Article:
Flair starts targeting the leg. Stomps, rope-assisted butt smashes and then the Figure 4. Heenan declares Hulkamania is dead just before Hogan rolls over and here comes Jimmy Hart with his microphone for the distraction. Flair back to the leg, suplex, but Hogan hulking up for real now. Strikes, Big Boot, Leg Drop, but Hart up on the apron. AA in the ring suddenly, and uses the knucks, but of course to no effect. Hogan floors Anderson, shows the ref the knucks for some reason and this one gets thrown out in just under eight.
Winner (by DQ): The ever withering carcass of Hulkamania
Verdict: Dull as dishwater. Finish made no sense really, since they made it look like Hogan was looking for the DQ even though that would mean Flair would retain.
We still have five minutes left though, and the stereotype of Nitro endings being interference-laden messes rapidly comes true as first the Horsemen, then the Giant, then Randy Savage come out, all in rapid succession. Ridiculous moments where the Horsemen are all on their knees begging Hogan not to hit them, and you can bet who insisted that be a section of this post-match fracas. Hogan and Savage clear house, the Giant spends a bit of time jawing from the ramp while the DOD hold him back and we go to break.
We’re finishing up with an in-ring Mean Gene interview with Hogan and the Macho Man, where I’m stunned the words “Mega Powers” aren’t uttered once. This consists of Hogan and Savage just reciting the old rote words at each other – “Brother” “Oh yeah” etc – and challenging Flair and Anderson to a match next week. The commentary booth confirms that match will take place next week, and finish things off by taking a few more shots at the “pretenders” on “the other channel”. If interested, Raw won the battle on this night, 2.6 to 2.5. WCW’s lengthy streak wouldn’t start for another six months or so.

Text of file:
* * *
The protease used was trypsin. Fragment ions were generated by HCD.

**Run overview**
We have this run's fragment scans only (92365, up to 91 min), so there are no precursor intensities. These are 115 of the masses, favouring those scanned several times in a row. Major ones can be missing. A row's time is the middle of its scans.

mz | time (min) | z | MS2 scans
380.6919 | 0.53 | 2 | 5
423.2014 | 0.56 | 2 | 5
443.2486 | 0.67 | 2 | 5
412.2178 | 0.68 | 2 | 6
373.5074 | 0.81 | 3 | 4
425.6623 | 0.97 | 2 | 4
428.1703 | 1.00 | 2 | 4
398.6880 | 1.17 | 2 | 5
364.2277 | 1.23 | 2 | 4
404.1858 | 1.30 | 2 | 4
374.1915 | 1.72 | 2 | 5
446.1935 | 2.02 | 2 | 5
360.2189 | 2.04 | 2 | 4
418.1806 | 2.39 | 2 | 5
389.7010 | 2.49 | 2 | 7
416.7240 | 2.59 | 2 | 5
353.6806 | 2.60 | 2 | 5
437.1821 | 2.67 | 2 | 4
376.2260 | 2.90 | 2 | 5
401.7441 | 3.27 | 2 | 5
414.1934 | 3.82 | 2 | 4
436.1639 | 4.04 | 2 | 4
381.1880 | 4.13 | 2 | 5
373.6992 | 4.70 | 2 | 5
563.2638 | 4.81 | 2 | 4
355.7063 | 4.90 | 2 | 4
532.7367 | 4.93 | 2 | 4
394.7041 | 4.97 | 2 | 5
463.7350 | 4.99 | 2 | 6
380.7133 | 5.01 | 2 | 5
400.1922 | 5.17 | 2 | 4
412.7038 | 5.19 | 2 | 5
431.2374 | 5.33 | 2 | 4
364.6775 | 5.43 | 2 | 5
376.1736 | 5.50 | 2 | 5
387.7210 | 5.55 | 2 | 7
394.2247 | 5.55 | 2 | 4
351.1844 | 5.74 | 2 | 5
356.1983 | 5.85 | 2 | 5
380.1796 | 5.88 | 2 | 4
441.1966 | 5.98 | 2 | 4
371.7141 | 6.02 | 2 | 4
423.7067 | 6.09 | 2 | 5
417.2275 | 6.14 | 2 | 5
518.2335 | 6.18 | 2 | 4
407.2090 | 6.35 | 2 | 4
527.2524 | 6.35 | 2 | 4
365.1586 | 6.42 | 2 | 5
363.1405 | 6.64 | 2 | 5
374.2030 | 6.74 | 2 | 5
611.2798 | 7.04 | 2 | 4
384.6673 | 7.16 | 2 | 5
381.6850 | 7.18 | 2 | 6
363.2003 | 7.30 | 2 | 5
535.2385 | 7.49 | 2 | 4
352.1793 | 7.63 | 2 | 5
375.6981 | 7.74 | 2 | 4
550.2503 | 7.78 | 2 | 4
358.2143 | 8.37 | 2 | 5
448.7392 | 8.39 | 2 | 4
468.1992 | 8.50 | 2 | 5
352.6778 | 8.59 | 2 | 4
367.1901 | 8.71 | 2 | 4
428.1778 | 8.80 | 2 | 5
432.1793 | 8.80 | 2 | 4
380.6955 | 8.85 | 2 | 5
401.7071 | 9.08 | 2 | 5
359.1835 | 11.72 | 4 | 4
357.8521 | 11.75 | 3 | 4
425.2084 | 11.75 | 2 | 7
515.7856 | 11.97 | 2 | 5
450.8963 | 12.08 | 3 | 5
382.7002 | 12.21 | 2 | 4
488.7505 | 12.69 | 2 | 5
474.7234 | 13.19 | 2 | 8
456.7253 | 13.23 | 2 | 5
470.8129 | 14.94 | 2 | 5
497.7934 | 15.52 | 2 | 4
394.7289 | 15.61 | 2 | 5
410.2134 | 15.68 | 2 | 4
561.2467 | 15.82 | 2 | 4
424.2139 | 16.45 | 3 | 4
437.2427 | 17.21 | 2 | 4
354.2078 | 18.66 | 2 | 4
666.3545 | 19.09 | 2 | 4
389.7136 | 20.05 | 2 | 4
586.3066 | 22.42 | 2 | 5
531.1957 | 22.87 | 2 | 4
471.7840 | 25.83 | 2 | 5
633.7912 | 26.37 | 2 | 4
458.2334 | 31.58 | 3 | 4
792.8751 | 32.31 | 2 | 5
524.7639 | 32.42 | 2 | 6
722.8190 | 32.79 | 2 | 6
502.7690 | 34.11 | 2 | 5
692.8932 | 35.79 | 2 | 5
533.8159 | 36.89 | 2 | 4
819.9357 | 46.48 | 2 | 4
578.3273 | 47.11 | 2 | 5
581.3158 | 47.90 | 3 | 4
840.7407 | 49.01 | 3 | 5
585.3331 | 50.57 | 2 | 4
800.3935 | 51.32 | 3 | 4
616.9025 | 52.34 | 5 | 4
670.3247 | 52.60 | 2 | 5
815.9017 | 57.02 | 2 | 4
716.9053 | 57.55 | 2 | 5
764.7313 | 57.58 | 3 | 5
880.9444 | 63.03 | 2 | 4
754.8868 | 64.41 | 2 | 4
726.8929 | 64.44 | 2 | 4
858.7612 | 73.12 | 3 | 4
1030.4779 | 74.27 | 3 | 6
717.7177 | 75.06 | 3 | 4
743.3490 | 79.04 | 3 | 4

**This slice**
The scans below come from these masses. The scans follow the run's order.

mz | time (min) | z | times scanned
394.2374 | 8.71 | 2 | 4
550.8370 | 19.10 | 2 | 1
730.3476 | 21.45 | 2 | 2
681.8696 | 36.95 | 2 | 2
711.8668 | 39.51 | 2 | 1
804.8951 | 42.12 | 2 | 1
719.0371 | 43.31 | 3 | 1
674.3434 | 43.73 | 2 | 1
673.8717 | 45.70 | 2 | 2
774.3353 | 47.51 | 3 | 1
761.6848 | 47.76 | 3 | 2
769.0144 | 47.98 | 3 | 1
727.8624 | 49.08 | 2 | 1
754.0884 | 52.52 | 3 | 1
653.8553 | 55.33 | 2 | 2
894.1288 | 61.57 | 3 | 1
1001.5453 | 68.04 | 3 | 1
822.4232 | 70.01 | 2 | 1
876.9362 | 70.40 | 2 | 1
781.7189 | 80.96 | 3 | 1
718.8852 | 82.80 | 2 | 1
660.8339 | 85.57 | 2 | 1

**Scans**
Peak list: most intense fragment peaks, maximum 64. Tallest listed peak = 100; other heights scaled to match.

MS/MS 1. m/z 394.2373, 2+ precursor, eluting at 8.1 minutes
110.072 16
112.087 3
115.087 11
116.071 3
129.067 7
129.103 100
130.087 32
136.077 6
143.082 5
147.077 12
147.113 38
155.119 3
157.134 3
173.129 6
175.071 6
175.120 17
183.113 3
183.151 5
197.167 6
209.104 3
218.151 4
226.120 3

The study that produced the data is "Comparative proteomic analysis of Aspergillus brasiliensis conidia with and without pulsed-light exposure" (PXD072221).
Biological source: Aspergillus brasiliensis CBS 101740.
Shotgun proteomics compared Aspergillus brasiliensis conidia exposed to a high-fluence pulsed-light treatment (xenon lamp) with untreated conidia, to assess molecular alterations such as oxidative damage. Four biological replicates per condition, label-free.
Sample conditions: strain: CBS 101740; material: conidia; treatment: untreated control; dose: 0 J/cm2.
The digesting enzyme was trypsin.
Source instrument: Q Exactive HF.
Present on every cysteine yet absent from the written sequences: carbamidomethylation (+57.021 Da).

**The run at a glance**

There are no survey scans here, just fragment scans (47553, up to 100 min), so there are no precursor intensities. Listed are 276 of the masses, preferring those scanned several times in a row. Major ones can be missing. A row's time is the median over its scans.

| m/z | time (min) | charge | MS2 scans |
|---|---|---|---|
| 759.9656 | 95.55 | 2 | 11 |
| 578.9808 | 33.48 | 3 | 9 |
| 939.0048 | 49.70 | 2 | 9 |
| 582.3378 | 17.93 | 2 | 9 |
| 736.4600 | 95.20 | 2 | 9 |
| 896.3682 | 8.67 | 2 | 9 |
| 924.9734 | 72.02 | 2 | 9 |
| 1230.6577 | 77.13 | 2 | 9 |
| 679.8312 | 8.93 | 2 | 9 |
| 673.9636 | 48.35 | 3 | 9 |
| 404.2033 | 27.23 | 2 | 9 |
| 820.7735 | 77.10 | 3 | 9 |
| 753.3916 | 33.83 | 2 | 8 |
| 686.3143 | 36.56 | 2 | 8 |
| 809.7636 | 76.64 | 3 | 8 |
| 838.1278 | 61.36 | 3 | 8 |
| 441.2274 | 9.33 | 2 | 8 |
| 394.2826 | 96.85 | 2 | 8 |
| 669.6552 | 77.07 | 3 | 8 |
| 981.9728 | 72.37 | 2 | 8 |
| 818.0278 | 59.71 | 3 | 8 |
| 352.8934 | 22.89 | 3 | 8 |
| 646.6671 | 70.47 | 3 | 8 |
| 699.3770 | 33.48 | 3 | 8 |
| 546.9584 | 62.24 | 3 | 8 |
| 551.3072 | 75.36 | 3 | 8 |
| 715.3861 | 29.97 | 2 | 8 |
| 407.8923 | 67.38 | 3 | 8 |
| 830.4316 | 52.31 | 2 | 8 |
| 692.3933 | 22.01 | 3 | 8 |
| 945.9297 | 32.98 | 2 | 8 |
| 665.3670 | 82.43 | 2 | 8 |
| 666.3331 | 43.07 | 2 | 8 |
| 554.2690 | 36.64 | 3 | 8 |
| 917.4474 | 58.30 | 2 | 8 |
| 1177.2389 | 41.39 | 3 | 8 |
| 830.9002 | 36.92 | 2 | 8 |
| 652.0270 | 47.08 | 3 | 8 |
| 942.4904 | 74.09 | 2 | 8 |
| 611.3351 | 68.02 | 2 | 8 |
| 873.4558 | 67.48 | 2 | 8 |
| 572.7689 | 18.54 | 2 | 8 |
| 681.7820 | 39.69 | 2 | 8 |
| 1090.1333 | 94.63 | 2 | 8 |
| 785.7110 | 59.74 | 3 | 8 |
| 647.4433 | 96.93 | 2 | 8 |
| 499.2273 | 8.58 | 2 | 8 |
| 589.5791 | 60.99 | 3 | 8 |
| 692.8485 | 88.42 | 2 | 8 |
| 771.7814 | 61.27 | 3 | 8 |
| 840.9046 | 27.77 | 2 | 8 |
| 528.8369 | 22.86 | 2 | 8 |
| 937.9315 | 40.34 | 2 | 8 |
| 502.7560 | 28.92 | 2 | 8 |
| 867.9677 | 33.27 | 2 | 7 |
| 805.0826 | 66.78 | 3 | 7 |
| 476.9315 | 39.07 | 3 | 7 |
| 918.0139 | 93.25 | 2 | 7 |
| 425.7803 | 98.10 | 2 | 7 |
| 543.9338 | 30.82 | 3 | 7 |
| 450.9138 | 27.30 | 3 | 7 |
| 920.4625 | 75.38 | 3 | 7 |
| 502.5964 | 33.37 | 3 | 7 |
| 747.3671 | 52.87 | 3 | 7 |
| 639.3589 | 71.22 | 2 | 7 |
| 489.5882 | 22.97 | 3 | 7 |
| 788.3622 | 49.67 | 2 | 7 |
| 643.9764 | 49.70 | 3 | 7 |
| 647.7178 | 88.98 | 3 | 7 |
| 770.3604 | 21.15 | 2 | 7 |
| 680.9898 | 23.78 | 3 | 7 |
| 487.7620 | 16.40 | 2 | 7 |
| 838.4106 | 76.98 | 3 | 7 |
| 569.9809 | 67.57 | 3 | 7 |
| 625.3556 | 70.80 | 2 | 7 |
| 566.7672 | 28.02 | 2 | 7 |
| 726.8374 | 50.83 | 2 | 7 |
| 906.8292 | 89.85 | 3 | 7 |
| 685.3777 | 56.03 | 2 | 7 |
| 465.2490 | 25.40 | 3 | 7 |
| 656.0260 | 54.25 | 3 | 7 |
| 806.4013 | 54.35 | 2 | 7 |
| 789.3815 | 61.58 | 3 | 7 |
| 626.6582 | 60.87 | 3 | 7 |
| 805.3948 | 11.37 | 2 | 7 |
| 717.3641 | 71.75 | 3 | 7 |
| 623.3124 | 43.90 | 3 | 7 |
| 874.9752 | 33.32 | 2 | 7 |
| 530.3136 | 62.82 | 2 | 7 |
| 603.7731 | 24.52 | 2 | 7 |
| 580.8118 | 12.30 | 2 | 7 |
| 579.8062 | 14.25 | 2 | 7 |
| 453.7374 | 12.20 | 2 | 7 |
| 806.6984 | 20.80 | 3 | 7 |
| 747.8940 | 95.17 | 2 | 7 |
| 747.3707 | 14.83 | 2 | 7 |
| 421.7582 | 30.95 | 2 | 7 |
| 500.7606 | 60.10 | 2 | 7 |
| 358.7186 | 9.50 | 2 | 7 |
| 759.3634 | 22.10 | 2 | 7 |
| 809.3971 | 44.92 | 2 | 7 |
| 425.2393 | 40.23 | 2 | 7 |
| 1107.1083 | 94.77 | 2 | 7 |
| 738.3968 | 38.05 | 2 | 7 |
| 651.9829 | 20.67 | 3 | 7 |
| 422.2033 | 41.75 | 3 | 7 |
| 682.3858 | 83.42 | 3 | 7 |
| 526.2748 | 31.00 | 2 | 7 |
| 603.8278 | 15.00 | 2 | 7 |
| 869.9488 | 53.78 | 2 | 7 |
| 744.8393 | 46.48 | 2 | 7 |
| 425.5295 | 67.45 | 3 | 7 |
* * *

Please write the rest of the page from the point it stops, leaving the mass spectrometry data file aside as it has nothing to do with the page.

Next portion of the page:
Best Match: It may have been short, but Regal/Benoit is something I could always stand to see more of.
Best Wrestler: I’ll give it to Sting, who was misused in his tag but is obviously someone who should be at the top of the card.
Worst Match: Main event. Both Hogan and Flair have their problems, but they especially do not go well together at this time.
Worst Wrestler: Pick one of the Super Assassins, who have very little in the way of a future in WCW.
Overall Verdict: It was fine. Hindsight is 20:20 of course, but you can see why Nitro was becoming ever more attractive to an audience. Big stars at the top, really watchable guys in the mid-card slots, hot crowds, that edgy anti-WWF attitude: WCW already had a very solid show before the Outsiders kicked things into overdrive later in 1996. But the problems are there too: aging names in the main event who can’t go, little in the way of youth getting a spotlight, and messy over-booked match finishes.